Epson never does things by halves. In a stellar launch event at its new Yennora, NSW demo and distribution centre, the global President, Mr Yasunori Ogawa, who took over from Mr Usui (now Chairman) in April; addressed delegates via video call during the launch of new products for high volume dye-sublimation, a new resin 'latex-type' roll printer and Epson's first true flatbed UV printer. Also previewed was a new industrial-level DTG printer with dual printheads.
|From the opening ceremony at today's Epson launch in Sydney|
|EPSON Global President Yasunori Ogawa joined the event online due to Covid travel restrictions|
In answering questions from the Australian trade media, Mr Ogawa said:
"The A/NZ market and indeed the Oceania market is incredibly important to Epson. They are both advanced and sophisticated which makes both Australia and New Zealand ideal for helping us understand what customers want from our products and getting feedback on how we can improve them.
"Our customers in Oceania are always very vocal about expressing their opinions to us. For us, it’s all about working with our customers to solve real issues faced by the industry. So, although these direct opinions are not always what we want to hear, my big request is that they keep on telling us exactly what they think about how we can keep on improving and better work together. This makes us as a company and our products better."
|Epson's first 76"(193cm) industrial dye-sub|
He continued: " We believe there’s a lot of scope for expanding digital technologies in signage, textile and label printing. In fact, we think these are hugely important for our future growth in industrial and commercial printing. As a result, we are making major inroads and advances in these areas. In label printing we’re aiming to replace traditional analogue processes by introducing high performance models that will greatly increase productivity."
|Epson PrecisionCore 4.7" TFP|
On Epson's new PrecisionCore printhead technology, he said: "Our PrecisionCore printheads allow us to fire precise amounts of ink, and because they don’t use heat, are extremely durable and can be used with a wide variety of inks. Going forward, we’d like to take advantage of this versatility. Through open innovation, we’d like to expand applications for our technology in areas like manufacturing and regenerative medicine by printing with substances such as metals and human cells."
|Epson's new DTG printer, SC-F3060: a T-Shirt every minute|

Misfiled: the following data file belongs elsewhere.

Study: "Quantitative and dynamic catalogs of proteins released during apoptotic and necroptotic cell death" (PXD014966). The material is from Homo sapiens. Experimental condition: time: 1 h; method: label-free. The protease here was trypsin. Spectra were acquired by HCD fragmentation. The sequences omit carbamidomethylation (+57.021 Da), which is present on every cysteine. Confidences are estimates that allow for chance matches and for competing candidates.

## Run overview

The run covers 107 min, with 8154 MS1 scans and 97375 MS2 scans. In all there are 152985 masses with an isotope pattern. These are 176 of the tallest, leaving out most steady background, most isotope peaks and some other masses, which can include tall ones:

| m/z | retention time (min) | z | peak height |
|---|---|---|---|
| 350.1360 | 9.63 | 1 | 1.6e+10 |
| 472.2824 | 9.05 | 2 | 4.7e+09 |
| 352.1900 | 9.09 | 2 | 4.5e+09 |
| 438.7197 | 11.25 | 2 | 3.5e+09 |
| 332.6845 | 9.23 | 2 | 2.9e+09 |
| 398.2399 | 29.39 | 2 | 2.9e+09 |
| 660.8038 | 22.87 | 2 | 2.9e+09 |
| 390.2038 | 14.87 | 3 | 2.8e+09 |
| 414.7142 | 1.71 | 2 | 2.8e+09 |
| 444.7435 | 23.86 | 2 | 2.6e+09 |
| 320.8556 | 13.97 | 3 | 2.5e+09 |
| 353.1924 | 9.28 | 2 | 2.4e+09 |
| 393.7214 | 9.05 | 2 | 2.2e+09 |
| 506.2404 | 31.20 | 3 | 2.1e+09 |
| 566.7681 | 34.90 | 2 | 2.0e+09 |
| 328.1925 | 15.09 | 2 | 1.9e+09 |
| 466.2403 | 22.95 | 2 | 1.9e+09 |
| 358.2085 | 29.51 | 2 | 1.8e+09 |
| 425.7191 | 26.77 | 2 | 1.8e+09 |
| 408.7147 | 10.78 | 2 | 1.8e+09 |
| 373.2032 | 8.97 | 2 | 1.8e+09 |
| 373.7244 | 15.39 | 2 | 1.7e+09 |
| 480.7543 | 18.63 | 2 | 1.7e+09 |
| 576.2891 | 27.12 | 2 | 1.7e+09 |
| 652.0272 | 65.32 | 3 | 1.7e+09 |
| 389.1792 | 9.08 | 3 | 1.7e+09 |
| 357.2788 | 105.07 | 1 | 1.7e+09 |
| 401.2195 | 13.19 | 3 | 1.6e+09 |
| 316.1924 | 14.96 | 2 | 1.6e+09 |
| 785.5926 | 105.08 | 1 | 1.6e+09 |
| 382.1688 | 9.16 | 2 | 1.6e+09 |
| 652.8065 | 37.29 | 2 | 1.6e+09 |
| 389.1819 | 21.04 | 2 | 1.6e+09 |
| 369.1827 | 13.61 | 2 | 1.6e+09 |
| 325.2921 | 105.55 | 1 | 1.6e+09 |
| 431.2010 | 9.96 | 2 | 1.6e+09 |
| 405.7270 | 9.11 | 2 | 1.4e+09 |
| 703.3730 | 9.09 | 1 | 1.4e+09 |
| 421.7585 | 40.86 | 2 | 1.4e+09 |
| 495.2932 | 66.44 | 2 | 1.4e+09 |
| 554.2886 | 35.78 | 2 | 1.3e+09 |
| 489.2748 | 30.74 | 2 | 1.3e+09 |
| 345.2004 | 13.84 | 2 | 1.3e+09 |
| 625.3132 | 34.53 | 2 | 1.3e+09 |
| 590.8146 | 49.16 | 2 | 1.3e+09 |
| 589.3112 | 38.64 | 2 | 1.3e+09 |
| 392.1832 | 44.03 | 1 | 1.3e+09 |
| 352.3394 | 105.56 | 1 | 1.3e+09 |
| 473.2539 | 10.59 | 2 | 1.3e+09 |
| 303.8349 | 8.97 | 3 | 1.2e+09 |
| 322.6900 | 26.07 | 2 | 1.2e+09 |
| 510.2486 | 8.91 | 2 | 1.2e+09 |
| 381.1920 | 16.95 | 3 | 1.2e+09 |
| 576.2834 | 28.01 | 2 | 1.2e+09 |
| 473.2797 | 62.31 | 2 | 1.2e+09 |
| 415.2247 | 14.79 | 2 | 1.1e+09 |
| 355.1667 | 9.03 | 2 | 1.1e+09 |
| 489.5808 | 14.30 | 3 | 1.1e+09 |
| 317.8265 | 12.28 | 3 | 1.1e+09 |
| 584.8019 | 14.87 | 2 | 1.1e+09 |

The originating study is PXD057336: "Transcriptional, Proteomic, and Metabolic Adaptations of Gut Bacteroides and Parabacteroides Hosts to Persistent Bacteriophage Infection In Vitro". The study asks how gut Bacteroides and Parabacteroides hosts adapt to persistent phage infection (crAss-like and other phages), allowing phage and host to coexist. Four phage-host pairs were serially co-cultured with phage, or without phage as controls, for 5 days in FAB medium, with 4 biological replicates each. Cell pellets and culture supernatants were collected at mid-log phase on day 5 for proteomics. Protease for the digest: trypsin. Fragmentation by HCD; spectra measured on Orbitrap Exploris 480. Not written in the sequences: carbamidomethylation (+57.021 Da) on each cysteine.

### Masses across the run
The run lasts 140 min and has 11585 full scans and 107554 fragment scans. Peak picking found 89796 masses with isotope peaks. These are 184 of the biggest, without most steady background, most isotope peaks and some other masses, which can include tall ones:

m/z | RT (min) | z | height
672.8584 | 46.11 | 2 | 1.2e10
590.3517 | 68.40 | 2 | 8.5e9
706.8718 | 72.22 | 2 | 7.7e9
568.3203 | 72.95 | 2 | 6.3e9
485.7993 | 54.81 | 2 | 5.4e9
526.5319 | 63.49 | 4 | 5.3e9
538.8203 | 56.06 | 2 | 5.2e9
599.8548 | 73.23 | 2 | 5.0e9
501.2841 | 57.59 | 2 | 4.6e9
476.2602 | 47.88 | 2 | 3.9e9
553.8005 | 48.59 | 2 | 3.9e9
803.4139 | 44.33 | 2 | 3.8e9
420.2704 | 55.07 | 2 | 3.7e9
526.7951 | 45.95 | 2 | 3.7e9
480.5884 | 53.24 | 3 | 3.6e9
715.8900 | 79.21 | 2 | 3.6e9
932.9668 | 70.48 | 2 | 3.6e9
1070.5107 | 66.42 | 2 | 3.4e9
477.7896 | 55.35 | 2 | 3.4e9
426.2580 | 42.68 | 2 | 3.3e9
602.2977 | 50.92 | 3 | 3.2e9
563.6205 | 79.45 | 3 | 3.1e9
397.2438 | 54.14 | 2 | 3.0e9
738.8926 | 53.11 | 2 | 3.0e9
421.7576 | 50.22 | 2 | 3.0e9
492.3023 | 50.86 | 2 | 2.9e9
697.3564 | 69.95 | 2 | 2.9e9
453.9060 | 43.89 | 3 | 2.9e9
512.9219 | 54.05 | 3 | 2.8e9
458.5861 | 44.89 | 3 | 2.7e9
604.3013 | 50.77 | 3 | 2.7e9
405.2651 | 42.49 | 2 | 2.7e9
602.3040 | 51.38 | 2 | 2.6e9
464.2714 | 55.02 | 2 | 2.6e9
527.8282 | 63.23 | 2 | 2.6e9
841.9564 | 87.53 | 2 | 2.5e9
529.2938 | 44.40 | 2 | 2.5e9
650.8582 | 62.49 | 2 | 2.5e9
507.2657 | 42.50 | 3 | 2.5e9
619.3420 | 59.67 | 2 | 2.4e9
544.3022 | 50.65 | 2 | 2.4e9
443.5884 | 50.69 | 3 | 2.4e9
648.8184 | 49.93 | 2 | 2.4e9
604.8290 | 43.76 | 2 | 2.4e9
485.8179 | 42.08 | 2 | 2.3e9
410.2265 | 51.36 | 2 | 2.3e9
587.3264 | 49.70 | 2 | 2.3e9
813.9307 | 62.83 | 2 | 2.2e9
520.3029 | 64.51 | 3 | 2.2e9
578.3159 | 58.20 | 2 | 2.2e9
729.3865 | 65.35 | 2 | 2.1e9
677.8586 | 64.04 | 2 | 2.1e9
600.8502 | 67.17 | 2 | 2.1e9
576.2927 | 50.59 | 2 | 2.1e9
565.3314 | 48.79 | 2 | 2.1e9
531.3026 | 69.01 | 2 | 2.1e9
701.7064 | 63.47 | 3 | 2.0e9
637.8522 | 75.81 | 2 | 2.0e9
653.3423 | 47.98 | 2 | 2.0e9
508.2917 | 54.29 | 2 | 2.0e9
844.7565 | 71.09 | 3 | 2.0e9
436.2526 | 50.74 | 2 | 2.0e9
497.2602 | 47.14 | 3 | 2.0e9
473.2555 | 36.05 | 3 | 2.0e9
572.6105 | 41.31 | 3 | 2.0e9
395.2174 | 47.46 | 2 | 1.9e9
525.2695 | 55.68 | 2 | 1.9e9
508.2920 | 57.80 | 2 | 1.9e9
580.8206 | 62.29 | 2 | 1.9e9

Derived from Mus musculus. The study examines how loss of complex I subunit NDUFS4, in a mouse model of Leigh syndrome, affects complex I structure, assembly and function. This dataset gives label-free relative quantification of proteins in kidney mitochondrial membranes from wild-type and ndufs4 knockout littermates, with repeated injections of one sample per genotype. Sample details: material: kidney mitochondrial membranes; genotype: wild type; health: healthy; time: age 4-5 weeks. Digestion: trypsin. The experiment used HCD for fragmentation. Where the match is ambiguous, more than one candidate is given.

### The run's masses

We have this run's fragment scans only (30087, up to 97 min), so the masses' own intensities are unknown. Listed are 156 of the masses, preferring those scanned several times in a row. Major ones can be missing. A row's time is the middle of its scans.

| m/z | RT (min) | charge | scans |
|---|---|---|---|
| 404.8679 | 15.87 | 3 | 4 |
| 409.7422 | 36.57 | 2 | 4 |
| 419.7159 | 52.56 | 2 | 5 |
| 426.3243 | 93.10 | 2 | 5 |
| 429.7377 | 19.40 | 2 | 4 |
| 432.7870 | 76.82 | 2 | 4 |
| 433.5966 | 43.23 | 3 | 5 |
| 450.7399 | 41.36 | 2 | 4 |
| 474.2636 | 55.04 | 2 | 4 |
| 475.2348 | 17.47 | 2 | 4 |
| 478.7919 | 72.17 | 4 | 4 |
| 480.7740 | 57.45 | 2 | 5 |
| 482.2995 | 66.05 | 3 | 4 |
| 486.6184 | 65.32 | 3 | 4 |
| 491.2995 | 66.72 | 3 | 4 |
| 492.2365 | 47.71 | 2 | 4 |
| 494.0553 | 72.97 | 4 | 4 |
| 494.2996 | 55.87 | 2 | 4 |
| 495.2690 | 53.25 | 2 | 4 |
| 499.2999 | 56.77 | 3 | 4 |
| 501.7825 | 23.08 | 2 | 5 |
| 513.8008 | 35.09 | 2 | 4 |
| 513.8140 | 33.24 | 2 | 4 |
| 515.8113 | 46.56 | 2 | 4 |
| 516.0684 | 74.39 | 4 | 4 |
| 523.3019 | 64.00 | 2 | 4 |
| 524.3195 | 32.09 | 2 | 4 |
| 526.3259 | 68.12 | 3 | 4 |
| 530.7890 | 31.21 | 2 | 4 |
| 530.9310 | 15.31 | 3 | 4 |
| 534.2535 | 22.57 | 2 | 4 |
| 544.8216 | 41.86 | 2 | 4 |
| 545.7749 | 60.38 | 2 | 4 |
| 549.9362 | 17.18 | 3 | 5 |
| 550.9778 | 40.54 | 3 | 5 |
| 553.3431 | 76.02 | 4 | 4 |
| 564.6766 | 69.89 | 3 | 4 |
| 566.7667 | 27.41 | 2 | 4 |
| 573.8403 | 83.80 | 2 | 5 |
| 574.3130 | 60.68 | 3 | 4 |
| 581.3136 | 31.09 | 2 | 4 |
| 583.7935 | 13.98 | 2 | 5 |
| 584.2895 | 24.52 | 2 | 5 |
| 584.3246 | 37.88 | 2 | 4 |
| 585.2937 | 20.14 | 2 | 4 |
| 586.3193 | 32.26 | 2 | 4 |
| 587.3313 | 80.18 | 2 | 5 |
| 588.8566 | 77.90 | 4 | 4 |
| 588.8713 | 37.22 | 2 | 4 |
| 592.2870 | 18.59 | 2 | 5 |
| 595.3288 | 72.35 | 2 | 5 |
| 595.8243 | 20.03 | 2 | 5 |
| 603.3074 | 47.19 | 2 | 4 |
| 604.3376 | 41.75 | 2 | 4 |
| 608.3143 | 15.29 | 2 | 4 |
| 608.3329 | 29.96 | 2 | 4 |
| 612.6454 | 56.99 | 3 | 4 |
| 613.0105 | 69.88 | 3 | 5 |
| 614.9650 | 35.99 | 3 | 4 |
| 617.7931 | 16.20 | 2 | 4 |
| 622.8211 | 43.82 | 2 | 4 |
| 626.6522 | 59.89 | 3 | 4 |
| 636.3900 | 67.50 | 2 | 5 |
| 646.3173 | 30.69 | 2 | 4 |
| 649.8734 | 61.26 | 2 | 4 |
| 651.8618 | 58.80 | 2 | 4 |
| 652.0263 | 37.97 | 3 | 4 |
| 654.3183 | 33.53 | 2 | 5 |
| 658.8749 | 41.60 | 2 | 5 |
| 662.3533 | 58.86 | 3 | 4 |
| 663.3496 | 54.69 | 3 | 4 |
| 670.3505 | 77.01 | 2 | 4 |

Mr Ogawa identified growth areas for Epson: "I expect label, textiles and signage printing to all experience significant growth going forward. In signage we aim to dramatically expand applications by launching new products with resin and UV inks. We’ll also seek to expand applications by increasing convenience through measures such as providing cloud solutions with functions to help monitor operations."
On the challenges presented by Covid, he said: "Covid-19 is impacting almost every market by making workflows more challenging and thus requiring clever, efficient and innovative solutions to overcome those challenges.
"We are seeing big demand in these markets in both developed and developing economies, and we still think there’s a lot of room for growth. I expect increased demand for LFPs because a lot of firms will look to disperse their operations to help reduce overall risk. Epson tries wherever possible to help our customers overcome challenges associated with Covid by offering not just hardware, but software solutions to allow efficient management of distributed printing operations."
He concluded: "The world has changed a lot recently and I think that technology will play a major role in taking us where we want to go. Our aim is to make the world a better place by focusing on solving issues with our original efficient, compact and precision technologies, by reducing the environmental burden of our products over their life cycle, and by contributing to achieving the SDGs."
On September 23rd, Wideformatonline reported on the European launch of the new flatbed UV and resin printers here
More on Epson's new UV, resin/latex, DTG and dye-sub releases in next Tuesday's newsletter.
|All eyes were on Epson's first 'latex-like' resin printer the 64" SureColor R5000, at under AUD$50,000 - up to 116.5 m2/hr|